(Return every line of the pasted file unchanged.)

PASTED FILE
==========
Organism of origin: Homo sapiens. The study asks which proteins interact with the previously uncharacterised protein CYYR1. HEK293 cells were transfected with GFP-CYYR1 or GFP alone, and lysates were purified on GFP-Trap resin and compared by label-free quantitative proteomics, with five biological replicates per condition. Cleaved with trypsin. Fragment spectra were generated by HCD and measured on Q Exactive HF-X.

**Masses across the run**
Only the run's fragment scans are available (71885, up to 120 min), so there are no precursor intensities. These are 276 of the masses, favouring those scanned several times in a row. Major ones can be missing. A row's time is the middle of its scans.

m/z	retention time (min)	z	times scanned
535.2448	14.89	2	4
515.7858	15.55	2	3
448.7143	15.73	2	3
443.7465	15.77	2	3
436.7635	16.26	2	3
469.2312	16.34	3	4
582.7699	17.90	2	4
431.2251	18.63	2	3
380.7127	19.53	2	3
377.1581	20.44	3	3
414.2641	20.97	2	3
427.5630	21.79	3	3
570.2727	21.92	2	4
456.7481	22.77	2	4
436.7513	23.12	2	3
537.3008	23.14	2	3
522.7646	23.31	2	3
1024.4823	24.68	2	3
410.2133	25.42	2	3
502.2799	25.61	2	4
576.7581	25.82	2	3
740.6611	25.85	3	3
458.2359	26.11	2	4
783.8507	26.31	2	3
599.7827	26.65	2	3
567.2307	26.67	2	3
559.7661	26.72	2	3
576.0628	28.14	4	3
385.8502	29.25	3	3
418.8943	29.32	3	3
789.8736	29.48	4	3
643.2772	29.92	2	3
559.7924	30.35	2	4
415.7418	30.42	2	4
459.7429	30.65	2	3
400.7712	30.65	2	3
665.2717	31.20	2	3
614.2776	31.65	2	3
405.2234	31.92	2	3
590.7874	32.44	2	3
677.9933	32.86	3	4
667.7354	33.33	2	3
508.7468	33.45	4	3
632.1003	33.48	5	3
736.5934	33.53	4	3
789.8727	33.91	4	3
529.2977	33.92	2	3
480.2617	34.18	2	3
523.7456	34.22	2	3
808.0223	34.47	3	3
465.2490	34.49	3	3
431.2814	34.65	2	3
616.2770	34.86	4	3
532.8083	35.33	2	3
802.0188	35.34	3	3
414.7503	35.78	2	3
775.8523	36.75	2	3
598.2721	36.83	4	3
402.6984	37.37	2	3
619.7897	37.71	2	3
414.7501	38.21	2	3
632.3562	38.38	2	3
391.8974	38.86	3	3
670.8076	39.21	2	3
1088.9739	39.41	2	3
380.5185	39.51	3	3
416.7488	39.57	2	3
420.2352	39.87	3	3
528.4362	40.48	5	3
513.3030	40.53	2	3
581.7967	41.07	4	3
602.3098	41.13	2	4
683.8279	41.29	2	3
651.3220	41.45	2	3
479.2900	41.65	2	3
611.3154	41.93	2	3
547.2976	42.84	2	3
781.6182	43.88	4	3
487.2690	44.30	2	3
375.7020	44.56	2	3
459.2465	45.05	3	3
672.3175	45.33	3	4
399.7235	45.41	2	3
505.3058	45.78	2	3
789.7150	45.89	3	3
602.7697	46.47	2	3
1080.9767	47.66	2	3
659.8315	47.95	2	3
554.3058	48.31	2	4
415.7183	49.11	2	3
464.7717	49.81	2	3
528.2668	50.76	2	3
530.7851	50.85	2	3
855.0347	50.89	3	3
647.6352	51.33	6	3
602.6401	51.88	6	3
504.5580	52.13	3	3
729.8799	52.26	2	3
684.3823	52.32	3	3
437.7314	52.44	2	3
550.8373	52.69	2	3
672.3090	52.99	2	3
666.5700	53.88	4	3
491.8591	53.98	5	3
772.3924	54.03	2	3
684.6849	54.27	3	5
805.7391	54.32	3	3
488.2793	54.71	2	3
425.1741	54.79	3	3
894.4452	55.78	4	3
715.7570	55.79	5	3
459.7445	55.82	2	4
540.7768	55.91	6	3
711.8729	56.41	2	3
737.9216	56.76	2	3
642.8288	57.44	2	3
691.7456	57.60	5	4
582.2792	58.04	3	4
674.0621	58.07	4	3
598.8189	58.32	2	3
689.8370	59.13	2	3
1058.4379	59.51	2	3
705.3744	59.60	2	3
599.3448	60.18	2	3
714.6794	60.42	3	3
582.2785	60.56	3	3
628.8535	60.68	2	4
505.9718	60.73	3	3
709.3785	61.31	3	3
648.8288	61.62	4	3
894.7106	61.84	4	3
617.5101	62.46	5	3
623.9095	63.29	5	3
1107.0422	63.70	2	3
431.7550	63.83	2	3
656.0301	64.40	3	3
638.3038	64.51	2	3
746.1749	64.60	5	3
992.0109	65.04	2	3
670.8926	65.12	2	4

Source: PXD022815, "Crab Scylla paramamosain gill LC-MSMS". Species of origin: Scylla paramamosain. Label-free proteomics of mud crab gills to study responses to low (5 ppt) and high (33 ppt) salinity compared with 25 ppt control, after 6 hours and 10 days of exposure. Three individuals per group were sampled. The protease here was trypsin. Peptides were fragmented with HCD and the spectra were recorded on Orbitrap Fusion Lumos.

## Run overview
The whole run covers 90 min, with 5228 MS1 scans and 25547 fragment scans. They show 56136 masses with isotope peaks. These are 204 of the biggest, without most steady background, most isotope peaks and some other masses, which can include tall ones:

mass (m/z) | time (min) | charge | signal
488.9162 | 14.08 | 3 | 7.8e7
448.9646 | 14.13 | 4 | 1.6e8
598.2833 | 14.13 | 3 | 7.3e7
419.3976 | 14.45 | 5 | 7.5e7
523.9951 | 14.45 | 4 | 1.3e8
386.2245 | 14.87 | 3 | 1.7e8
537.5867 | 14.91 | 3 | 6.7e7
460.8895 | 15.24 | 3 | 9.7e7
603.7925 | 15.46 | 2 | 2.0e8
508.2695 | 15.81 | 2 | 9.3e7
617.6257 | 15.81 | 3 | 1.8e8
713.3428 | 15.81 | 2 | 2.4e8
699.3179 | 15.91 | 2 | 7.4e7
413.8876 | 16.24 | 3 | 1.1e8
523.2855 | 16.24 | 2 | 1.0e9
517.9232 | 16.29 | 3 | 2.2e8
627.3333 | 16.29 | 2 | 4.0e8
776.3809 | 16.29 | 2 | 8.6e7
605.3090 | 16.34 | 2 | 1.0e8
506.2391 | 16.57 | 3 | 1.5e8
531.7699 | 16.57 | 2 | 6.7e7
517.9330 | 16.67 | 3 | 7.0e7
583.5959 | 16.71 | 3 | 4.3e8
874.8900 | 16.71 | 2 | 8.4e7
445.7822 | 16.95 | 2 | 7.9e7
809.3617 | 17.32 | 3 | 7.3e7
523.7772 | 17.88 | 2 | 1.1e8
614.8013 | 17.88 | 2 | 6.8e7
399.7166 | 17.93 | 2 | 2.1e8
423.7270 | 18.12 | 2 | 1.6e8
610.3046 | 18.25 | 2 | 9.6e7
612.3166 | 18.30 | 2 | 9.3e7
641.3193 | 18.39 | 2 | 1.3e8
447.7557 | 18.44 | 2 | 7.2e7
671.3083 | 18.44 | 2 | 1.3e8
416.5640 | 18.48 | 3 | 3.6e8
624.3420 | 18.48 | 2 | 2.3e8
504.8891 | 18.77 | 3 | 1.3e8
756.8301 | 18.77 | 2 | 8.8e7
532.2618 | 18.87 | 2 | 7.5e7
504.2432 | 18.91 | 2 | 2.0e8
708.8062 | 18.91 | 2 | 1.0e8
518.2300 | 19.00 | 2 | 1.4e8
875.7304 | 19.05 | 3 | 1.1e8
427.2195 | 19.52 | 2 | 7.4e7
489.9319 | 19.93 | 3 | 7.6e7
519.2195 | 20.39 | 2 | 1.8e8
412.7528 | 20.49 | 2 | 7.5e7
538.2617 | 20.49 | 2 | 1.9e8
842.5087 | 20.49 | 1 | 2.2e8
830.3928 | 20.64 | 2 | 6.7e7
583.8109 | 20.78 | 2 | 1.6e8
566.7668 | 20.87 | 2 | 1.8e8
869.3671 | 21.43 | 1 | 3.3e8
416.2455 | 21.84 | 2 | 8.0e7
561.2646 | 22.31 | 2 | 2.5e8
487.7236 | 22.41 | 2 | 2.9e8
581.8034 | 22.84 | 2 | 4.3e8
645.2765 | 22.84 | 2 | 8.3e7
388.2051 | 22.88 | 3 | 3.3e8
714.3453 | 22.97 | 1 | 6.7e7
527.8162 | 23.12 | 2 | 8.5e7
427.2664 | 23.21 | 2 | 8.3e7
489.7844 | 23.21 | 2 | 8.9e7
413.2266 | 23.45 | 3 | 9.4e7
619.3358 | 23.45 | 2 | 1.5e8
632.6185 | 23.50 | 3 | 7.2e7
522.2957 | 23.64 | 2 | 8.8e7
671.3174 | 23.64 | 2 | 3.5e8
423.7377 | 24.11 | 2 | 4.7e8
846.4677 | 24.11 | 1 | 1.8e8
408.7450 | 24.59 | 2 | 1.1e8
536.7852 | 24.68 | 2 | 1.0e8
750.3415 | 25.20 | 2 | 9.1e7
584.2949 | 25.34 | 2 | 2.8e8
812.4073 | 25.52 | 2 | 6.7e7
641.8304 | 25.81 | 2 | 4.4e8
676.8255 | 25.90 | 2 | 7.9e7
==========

Organism of origin: Homo sapiens. The study asks which proteins interact with the previously uncharacterised protein CYYR1. HEK293 cells were transfected with GFP-CYYR1 or GFP alone, and lysates were purified on GFP-Trap resin and compared by label-free quantitative proteomics, with five biological replicates per condition. Cleaved with trypsin. Fragment spectra were generated by HCD and measured on Q Exactive HF-X.

**Masses across the run**
Only the run's fragment scans are available (71885, up to 120 min), so there are no precursor intensities. These are 276 of the masses, favouring those scanned several times in a row. Major ones can be missing. A row's time is the middle of its scans.

m/z	retention time (min)	z	times scanned
535.2448	14.89	2	4
515.7858	15.55	2	3
448.7143	15.73	2	3
443.7465	15.77	2	3
436.7635	16.26	2	3
469.2312	16.34	3	4
582.7699	17.90	2	4
431.2251	18.63	2	3
380.7127	19.53	2	3
377.1581	20.44	3	3
414.2641	20.97	2	3
427.5630	21.79	3	3
570.2727	21.92	2	4
456.7481	22.77	2	4
436.7513	23.12	2	3
537.3008	23.14	2	3
522.7646	23.31	2	3
1024.4823	24.68	2	3
410.2133	25.42	2	3
502.2799	25.61	2	4
576.7581	25.82	2	3
740.6611	25.85	3	3
458.2359	26.11	2	4
783.8507	26.31	2	3
599.7827	26.65	2	3
567.2307	26.67	2	3
559.7661	26.72	2	3
576.0628	28.14	4	3
385.8502	29.25	3	3
418.8943	29.32	3	3
789.8736	29.48	4	3
643.2772	29.92	2	3
559.7924	30.35	2	4
415.7418	30.42	2	4
459.7429	30.65	2	3
400.7712	30.65	2	3
665.2717	31.20	2	3
614.2776	31.65	2	3
405.2234	31.92	2	3
590.7874	32.44	2	3
677.9933	32.86	3	4
667.7354	33.33	2	3
508.7468	33.45	4	3
632.1003	33.48	5	3
736.5934	33.53	4	3
789.8727	33.91	4	3
529.2977	33.92	2	3
480.2617	34.18	2	3
523.7456	34.22	2	3
808.0223	34.47	3	3
465.2490	34.49	3	3
431.2814	34.65	2	3
616.2770	34.86	4	3
532.8083	35.33	2	3
802.0188	35.34	3	3
414.7503	35.78	2	3
775.8523	36.75	2	3
598.2721	36.83	4	3
402.6984	37.37	2	3
619.7897	37.71	2	3
414.7501	38.21	2	3
632.3562	38.38	2	3
391.8974	38.86	3	3
670.8076	39.21	2	3
1088.9739	39.41	2	3
380.5185	39.51	3	3
416.7488	39.57	2	3
420.2352	39.87	3	3
528.4362	40.48	5	3
513.3030	40.53	2	3
581.7967	41.07	4	3
602.3098	41.13	2	4
683.8279	41.29	2	3
651.3220	41.45	2	3
479.2900	41.65	2	3
611.3154	41.93	2	3
547.2976	42.84	2	3
781.6182	43.88	4	3
487.2690	44.30	2	3
375.7020	44.56	2	3
459.2465	45.05	3	3
672.3175	45.33	3	4
399.7235	45.41	2	3
505.3058	45.78	2	3
789.7150	45.89	3	3
602.7697	46.47	2	3
1080.9767	47.66	2	3
659.8315	47.95	2	3
554.3058	48.31	2	4
415.7183	49.11	2	3
464.7717	49.81	2	3
528.2668	50.76	2	3
530.7851	50.85	2	3
855.0347	50.89	3	3
647.6352	51.33	6	3
602.6401	51.88	6	3
504.5580	52.13	3	3
729.8799	52.26	2	3
684.3823	52.32	3	3
437.7314	52.44	2	3
550.8373	52.69	2	3
672.3090	52.99	2	3
666.5700	53.88	4	3
491.8591	53.98	5	3
772.3924	54.03	2	3
684.6849	54.27	3	5
805.7391	54.32	3	3
488.2793	54.71	2	3
425.1741	54.79	3	3
894.4452	55.78	4	3
715.7570	55.79	5	3
459.7445	55.82	2	4
540.7768	55.91	6	3
711.8729	56.41	2	3
737.9216	56.76	2	3
642.8288	57.44	2	3
691.7456	57.60	5	4
582.2792	58.04	3	4
674.0621	58.07	4	3
598.8189	58.32	2	3
689.8370	59.13	2	3
1058.4379	59.51	2	3
705.3744	59.60	2	3
599.3448	60.18	2	3
714.6794	60.42	3	3
582.2785	60.56	3	3
628.8535	60.68	2	4
505.9718	60.73	3	3
709.3785	61.31	3	3
648.8288	61.62	4	3
894.7106	61.84	4	3
617.5101	62.46	5	3
623.9095	63.29	5	3
1107.0422	63.70	2	3
431.7550	63.83	2	3
656.0301	64.40	3	3
638.3038	64.51	2	3
746.1749	64.60	5	3
992.0109	65.04	2	3
670.8926	65.12	2	4

Source: PXD022815, "Crab Scylla paramamosain gill LC-MSMS". Species of origin: Scylla paramamosain. Label-free proteomics of mud crab gills to study responses to low (5 ppt) and high (33 ppt) salinity compared with 25 ppt control, after 6 hours and 10 days of exposure. Three individuals per group were sampled. The protease here was trypsin. Peptides were fragmented with HCD and the spectra were recorded on Orbitrap Fusion Lumos.

## Run overview
The whole run covers 90 min, with 5228 MS1 scans and 25547 fragment scans. They show 56136 masses with isotope peaks. These are 204 of the biggest, without most steady background, most isotope peaks and some other masses, which can include tall ones:

mass (m/z) | time (min) | charge | signal
488.9162 | 14.08 | 3 | 7.8e7
448.9646 | 14.13 | 4 | 1.6e8
598.2833 | 14.13 | 3 | 7.3e7
419.3976 | 14.45 | 5 | 7.5e7
523.9951 | 14.45 | 4 | 1.3e8
386.2245 | 14.87 | 3 | 1.7e8
537.5867 | 14.91 | 3 | 6.7e7
460.8895 | 15.24 | 3 | 9.7e7
603.7925 | 15.46 | 2 | 2.0e8
508.2695 | 15.81 | 2 | 9.3e7
617.6257 | 15.81 | 3 | 1.8e8
713.3428 | 15.81 | 2 | 2.4e8
699.3179 | 15.91 | 2 | 7.4e7
413.8876 | 16.24 | 3 | 1.1e8
523.2855 | 16.24 | 2 | 1.0e9
517.9232 | 16.29 | 3 | 2.2e8
627.3333 | 16.29 | 2 | 4.0e8
776.3809 | 16.29 | 2 | 8.6e7
605.3090 | 16.34 | 2 | 1.0e8
506.2391 | 16.57 | 3 | 1.5e8
531.7699 | 16.57 | 2 | 6.7e7
517.9330 | 16.67 | 3 | 7.0e7
583.5959 | 16.71 | 3 | 4.3e8
874.8900 | 16.71 | 2 | 8.4e7
445.7822 | 16.95 | 2 | 7.9e7
809.3617 | 17.32 | 3 | 7.3e7
523.7772 | 17.88 | 2 | 1.1e8
614.8013 | 17.88 | 2 | 6.8e7
399.7166 | 17.93 | 2 | 2.1e8
423.7270 | 18.12 | 2 | 1.6e8
610.3046 | 18.25 | 2 | 9.6e7
612.3166 | 18.30 | 2 | 9.3e7
641.3193 | 18.39 | 2 | 1.3e8
447.7557 | 18.44 | 2 | 7.2e7
671.3083 | 18.44 | 2 | 1.3e8
416.5640 | 18.48 | 3 | 3.6e8
624.3420 | 18.48 | 2 | 2.3e8
504.8891 | 18.77 | 3 | 1.3e8
756.8301 | 18.77 | 2 | 8.8e7
532.2618 | 18.87 | 2 | 7.5e7
504.2432 | 18.91 | 2 | 2.0e8
708.8062 | 18.91 | 2 | 1.0e8
518.2300 | 19.00 | 2 | 1.4e8
875.7304 | 19.05 | 3 | 1.1e8
427.2195 | 19.52 | 2 | 7.4e7
489.9319 | 19.93 | 3 | 7.6e7
519.2195 | 20.39 | 2 | 1.8e8
412.7528 | 20.49 | 2 | 7.5e7
538.2617 | 20.49 | 2 | 1.9e8
842.5087 | 20.49 | 1 | 2.2e8
830.3928 | 20.64 | 2 | 6.7e7
583.8109 | 20.78 | 2 | 1.6e8
566.7668 | 20.87 | 2 | 1.8e8
869.3671 | 21.43 | 1 | 3.3e8
416.2455 | 21.84 | 2 | 8.0e7
561.2646 | 22.31 | 2 | 2.5e8
487.7236 | 22.41 | 2 | 2.9e8
581.8034 | 22.84 | 2 | 4.3e8
645.2765 | 22.84 | 2 | 8.3e7
388.2051 | 22.88 | 3 | 3.3e8
714.3453 | 22.97 | 1 | 6.7e7
527.8162 | 23.12 | 2 | 8.5e7
427.2664 | 23.21 | 2 | 8.3e7
489.7844 | 23.21 | 2 | 8.9e7
413.2266 | 23.45 | 3 | 9.4e7
619.3358 | 23.45 | 2 | 1.5e8
632.6185 | 23.50 | 3 | 7.2e7
522.2957 | 23.64 | 2 | 8.8e7
671.3174 | 23.64 | 2 | 3.5e8
423.7377 | 24.11 | 2 | 4.7e8
846.4677 | 24.11 | 1 | 1.8e8
408.7450 | 24.59 | 2 | 1.1e8
536.7852 | 24.68 | 2 | 1.0e8
750.3415 | 25.20 | 2 | 9.1e7
584.2949 | 25.34 | 2 | 2.8e8
812.4073 | 25.52 | 2 | 6.7e7
641.8304 | 25.81 | 2 | 4.4e8
676.8255 | 25.90 | 2 | 7.9e7